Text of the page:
Spring ball is coming up, with Virginia Tech starting a month's worth of practices on March 21. Before the Hokies hit the field, I'll be breaking down the team position-by-position to get you up to speed.
- Cam Phillips, Sr.: 76 yards, 983 yards, 5 TD
- C.J. Carroll, r-Jr.: 18 catches, 258 yards
- Jaylen Bradshaw, r-Jr.: 3 catches, 25 yards
- Henry Murphy, Jr: 3 catches, 29 yards
- Sean Daniel, r-So.: 1 catch, 6 yards
- Eric Kumah, So.
- Divine Deablo, So. (maybe): 1 catch, 8 yards
- Phil Patterson, r-Fr.
- Samuel Denmark, r-Fr.
- Jordan Jefferson, r-Fr.
- Kevin Henry, r-Fr.
- Dominic Benson, r-Fr.
- Bodhie Long, r-Fr.
- Kalil Pimpleton, Fr.
- Caleb Farley, Fr. (maybe)
- Chris Cunningham, r-So.: 6 catches, 48 yards, 4 TD
- Colt Pettit, r-So.
- Xavier Burke, r-So. (maybe)
- Casey Harman, r-So.
- Dalton Keene, Fr.
- Cole Blaker, Fr.
No longer here
- Isaiah Ford: 79 catches, 1,094 yards, 7 TD
- Bucky Hodges: 48 catches, 691 yards, 7 TD
- Devin Wilson: 2 catches, 13 yards
- Sean Savoy, Fr. (WR)
- Hezekiah Grimsley, Fr. (WR)
- Drake DeIuliis, Fr. (TE)
- Lecitus Smith, Fr. (TE)
With Ford and Hodges, the first- and fifth-leading receivers in Hokies history, off to the NFL, how will Virginia Tech replace that production in the passing game?
In the spotlight
Who do you turn to when you lose the first- and fifth-leading receivers in program history? Well, the third-leading receiver in Virginia Tech history. For the longest time, Phillips played Robin to Ford's Batman, but late last season, he started to take on more of a featured role, thriving in the slot and finishing with 82 receiving yards or more in five of the last seven games. That culminated with a 6-catch, 115-yard Belk Bowl that earned him game MVP honors and nearly got him to the 1,000-yard mark with 983 on the season. With Ford and Hodges gone, Phillips is the old man of the group, the only senior and one of only three receivers to be on the roster for more than two years. He'll likely migrate back outside in the formation, with the Hokies bringing in a large group of slot receivers, but Phillips has shown he can produce anywhere on the field. He'll have to, given the production Tech lost from last year, but he'll also have to be a leader in a receiver group that's seen its number bolstered but is among the most inexperienced on the team. A good year will etch his name in the record books. He needs 46 catches and 905 yards to pass Ford for the top spot in program history in receptions and receiving yards.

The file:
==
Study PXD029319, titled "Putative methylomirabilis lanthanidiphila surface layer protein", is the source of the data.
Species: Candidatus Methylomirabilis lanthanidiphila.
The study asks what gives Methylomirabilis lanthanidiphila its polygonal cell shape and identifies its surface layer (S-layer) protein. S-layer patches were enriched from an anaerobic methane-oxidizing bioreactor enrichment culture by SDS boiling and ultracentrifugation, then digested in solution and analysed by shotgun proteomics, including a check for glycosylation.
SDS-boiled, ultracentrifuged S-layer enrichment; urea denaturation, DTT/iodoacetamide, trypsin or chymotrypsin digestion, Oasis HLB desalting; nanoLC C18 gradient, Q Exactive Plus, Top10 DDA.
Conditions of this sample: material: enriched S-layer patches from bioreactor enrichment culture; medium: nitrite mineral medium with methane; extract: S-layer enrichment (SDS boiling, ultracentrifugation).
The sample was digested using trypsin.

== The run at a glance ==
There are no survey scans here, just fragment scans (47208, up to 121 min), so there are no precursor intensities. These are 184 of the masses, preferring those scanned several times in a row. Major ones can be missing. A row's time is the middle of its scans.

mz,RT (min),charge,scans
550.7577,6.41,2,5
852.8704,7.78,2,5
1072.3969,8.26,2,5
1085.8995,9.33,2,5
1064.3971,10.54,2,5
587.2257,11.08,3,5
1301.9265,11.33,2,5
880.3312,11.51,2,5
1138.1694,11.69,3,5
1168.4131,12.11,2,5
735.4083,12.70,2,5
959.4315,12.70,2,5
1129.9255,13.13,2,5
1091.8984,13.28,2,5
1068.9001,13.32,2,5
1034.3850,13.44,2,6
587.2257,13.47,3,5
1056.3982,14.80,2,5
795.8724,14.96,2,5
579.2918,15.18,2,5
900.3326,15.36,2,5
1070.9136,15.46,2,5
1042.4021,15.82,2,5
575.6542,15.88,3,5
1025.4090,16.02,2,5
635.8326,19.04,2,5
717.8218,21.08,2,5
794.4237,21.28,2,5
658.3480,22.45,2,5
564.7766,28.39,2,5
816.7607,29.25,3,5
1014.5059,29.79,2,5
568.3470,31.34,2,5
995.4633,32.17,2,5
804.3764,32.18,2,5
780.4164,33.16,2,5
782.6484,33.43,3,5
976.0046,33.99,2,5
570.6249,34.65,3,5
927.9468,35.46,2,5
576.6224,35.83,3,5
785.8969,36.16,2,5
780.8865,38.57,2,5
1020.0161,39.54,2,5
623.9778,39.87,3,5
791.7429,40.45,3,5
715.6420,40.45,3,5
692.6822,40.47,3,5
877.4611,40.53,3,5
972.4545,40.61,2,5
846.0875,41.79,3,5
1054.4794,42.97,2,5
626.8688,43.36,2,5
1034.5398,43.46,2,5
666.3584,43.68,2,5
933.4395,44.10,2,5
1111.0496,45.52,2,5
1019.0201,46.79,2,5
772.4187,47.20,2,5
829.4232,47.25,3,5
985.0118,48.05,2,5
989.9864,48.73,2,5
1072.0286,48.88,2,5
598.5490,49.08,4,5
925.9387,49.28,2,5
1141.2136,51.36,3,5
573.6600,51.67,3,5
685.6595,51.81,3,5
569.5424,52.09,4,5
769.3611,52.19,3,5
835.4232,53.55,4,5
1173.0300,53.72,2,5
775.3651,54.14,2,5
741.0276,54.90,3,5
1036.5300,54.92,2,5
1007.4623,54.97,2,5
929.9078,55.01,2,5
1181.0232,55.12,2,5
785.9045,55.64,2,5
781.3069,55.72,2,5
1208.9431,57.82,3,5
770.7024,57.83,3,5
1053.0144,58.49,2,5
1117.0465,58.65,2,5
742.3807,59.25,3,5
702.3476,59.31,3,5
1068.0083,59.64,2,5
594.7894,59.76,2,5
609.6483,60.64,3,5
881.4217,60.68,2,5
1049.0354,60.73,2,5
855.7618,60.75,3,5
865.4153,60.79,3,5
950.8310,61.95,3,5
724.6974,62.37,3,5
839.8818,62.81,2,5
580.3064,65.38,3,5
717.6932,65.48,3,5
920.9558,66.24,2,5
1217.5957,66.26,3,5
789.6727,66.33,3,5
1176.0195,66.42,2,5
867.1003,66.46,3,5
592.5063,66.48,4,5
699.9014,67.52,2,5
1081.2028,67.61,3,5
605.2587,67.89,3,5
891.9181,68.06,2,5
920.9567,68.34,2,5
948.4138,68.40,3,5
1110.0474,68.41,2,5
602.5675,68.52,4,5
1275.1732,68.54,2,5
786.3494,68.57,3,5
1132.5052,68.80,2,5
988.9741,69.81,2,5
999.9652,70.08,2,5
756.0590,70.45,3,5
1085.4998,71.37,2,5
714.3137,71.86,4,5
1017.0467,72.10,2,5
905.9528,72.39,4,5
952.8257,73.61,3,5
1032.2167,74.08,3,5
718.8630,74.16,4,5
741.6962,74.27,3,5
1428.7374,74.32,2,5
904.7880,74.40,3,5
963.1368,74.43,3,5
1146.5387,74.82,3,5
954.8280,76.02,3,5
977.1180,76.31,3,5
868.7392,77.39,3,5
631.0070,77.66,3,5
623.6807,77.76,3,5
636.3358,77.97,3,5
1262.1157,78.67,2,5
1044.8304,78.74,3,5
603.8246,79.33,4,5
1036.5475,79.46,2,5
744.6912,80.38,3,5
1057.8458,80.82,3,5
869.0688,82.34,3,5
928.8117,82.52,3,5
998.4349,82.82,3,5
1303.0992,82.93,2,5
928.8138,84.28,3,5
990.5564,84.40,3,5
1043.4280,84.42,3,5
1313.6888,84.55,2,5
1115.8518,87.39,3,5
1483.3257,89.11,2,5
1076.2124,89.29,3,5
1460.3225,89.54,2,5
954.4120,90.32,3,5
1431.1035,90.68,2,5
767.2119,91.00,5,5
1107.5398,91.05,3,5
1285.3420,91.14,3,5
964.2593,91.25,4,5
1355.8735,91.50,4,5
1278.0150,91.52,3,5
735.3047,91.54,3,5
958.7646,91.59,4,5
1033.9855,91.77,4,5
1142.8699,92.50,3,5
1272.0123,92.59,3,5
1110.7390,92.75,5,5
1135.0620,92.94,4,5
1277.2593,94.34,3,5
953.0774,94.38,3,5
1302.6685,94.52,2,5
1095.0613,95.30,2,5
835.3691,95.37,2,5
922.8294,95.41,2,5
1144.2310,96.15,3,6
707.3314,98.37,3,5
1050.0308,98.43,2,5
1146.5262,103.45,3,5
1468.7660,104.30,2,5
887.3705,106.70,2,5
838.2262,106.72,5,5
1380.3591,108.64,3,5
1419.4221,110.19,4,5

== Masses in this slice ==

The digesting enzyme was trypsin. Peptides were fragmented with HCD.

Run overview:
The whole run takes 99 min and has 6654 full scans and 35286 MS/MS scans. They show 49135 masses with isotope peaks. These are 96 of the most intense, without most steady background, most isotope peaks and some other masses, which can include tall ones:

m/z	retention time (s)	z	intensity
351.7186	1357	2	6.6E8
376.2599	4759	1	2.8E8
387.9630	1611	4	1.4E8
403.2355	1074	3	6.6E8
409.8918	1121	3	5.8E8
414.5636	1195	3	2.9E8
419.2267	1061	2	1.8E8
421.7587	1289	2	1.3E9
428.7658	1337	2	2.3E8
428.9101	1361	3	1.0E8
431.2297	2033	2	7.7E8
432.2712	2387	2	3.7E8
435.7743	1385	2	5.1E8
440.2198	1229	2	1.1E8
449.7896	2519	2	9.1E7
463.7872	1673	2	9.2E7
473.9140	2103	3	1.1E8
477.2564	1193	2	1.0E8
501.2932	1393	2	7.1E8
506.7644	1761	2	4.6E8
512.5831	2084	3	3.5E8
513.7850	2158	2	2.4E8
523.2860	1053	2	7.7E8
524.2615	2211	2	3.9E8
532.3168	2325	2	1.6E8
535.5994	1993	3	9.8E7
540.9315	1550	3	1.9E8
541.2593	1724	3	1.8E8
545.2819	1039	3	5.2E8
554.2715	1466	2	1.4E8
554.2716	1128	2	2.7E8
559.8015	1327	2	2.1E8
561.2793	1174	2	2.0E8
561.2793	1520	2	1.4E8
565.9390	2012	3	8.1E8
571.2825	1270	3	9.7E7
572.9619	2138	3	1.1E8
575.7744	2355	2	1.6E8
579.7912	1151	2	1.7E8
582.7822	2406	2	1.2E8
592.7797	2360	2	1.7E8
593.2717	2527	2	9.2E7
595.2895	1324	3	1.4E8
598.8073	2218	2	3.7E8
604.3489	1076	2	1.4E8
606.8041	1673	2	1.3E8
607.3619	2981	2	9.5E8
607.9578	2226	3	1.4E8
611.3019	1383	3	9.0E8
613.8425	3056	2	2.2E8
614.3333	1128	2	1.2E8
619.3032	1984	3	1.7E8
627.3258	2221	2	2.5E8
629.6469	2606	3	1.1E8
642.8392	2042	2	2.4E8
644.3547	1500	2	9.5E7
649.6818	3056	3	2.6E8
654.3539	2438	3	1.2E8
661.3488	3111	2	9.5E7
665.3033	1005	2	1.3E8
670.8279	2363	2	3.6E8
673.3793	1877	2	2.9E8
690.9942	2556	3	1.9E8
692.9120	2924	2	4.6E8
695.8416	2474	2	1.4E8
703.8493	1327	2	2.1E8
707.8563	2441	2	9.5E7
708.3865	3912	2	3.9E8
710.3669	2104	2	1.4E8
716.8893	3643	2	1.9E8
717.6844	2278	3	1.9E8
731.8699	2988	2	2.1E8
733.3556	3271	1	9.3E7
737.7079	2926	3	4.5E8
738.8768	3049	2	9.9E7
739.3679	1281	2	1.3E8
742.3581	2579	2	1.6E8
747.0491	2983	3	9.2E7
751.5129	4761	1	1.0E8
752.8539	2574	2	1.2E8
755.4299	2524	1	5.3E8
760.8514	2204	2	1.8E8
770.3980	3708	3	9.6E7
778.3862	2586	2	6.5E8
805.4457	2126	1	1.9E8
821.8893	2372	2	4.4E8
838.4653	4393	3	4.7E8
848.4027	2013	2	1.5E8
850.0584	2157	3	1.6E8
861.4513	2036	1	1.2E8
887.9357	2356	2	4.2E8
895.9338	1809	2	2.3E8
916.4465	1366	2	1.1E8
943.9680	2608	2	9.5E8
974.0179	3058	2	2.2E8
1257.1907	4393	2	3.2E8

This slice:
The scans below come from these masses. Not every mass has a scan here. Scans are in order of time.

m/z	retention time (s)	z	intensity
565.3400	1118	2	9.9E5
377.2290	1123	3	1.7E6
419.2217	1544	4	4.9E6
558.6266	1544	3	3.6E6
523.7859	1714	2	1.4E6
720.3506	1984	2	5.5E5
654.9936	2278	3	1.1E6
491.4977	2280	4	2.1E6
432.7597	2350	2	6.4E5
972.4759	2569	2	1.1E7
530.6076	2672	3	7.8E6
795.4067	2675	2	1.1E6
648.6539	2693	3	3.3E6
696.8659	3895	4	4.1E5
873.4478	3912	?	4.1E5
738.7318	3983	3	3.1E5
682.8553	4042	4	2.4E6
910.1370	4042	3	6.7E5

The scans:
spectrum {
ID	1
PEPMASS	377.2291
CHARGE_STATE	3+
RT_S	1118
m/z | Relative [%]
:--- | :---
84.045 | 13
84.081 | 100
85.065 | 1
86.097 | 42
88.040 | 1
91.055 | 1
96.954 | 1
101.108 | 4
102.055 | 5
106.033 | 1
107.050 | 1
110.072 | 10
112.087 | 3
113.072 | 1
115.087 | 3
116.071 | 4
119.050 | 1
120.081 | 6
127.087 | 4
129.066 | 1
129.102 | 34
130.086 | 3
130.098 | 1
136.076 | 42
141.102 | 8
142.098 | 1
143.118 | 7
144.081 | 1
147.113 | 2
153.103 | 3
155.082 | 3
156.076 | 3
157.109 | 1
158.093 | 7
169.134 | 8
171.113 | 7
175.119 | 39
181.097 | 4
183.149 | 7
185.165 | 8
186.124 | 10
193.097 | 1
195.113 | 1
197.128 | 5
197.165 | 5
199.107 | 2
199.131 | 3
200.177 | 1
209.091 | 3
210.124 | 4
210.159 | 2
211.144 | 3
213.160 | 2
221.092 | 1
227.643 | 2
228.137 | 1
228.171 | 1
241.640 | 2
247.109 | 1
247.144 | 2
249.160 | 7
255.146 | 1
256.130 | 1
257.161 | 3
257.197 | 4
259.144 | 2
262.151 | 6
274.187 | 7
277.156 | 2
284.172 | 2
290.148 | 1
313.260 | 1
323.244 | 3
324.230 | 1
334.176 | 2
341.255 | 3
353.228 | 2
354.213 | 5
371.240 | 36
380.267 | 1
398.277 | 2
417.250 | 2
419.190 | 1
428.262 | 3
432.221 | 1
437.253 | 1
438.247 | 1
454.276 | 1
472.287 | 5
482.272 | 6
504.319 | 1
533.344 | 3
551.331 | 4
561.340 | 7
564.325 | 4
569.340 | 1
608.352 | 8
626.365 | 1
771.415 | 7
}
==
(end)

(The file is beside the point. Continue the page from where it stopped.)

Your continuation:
The whole group's mostly unproven, so you can pick plenty of players for this category. I'll go with three, knowing that I'll probably overlook someone: a pair of second-year players in Kumah and Patterson and an early enrollee in Pimpleton. Kumah and Patterson arrived in the 2016 signing class and, along with Deablo and Denmark, formed a quartet for the future. Although head coach Justin Fuente hasn't come out and said it officially, there are plenty of rumblings that Deablo will get a look on defense this spring. Kumah and Patterson are a pair of 6-foot-2 receivers who could factor in as Virginia Tech looks for outside receivers to go along with Phillips. Pimpleton, by all accounts, is a decent candidate for early playing time, having shown up early to go through spring ball and looking like this. Physically, though small in stature, he seems like the shifty, elusive receiver in the slot that the Hokies are looking for. Offensive coordinator Brad Cornelsen talked on signing day about finding play-makers who can make defenders miss. Pimpleton was among the players he was talking about.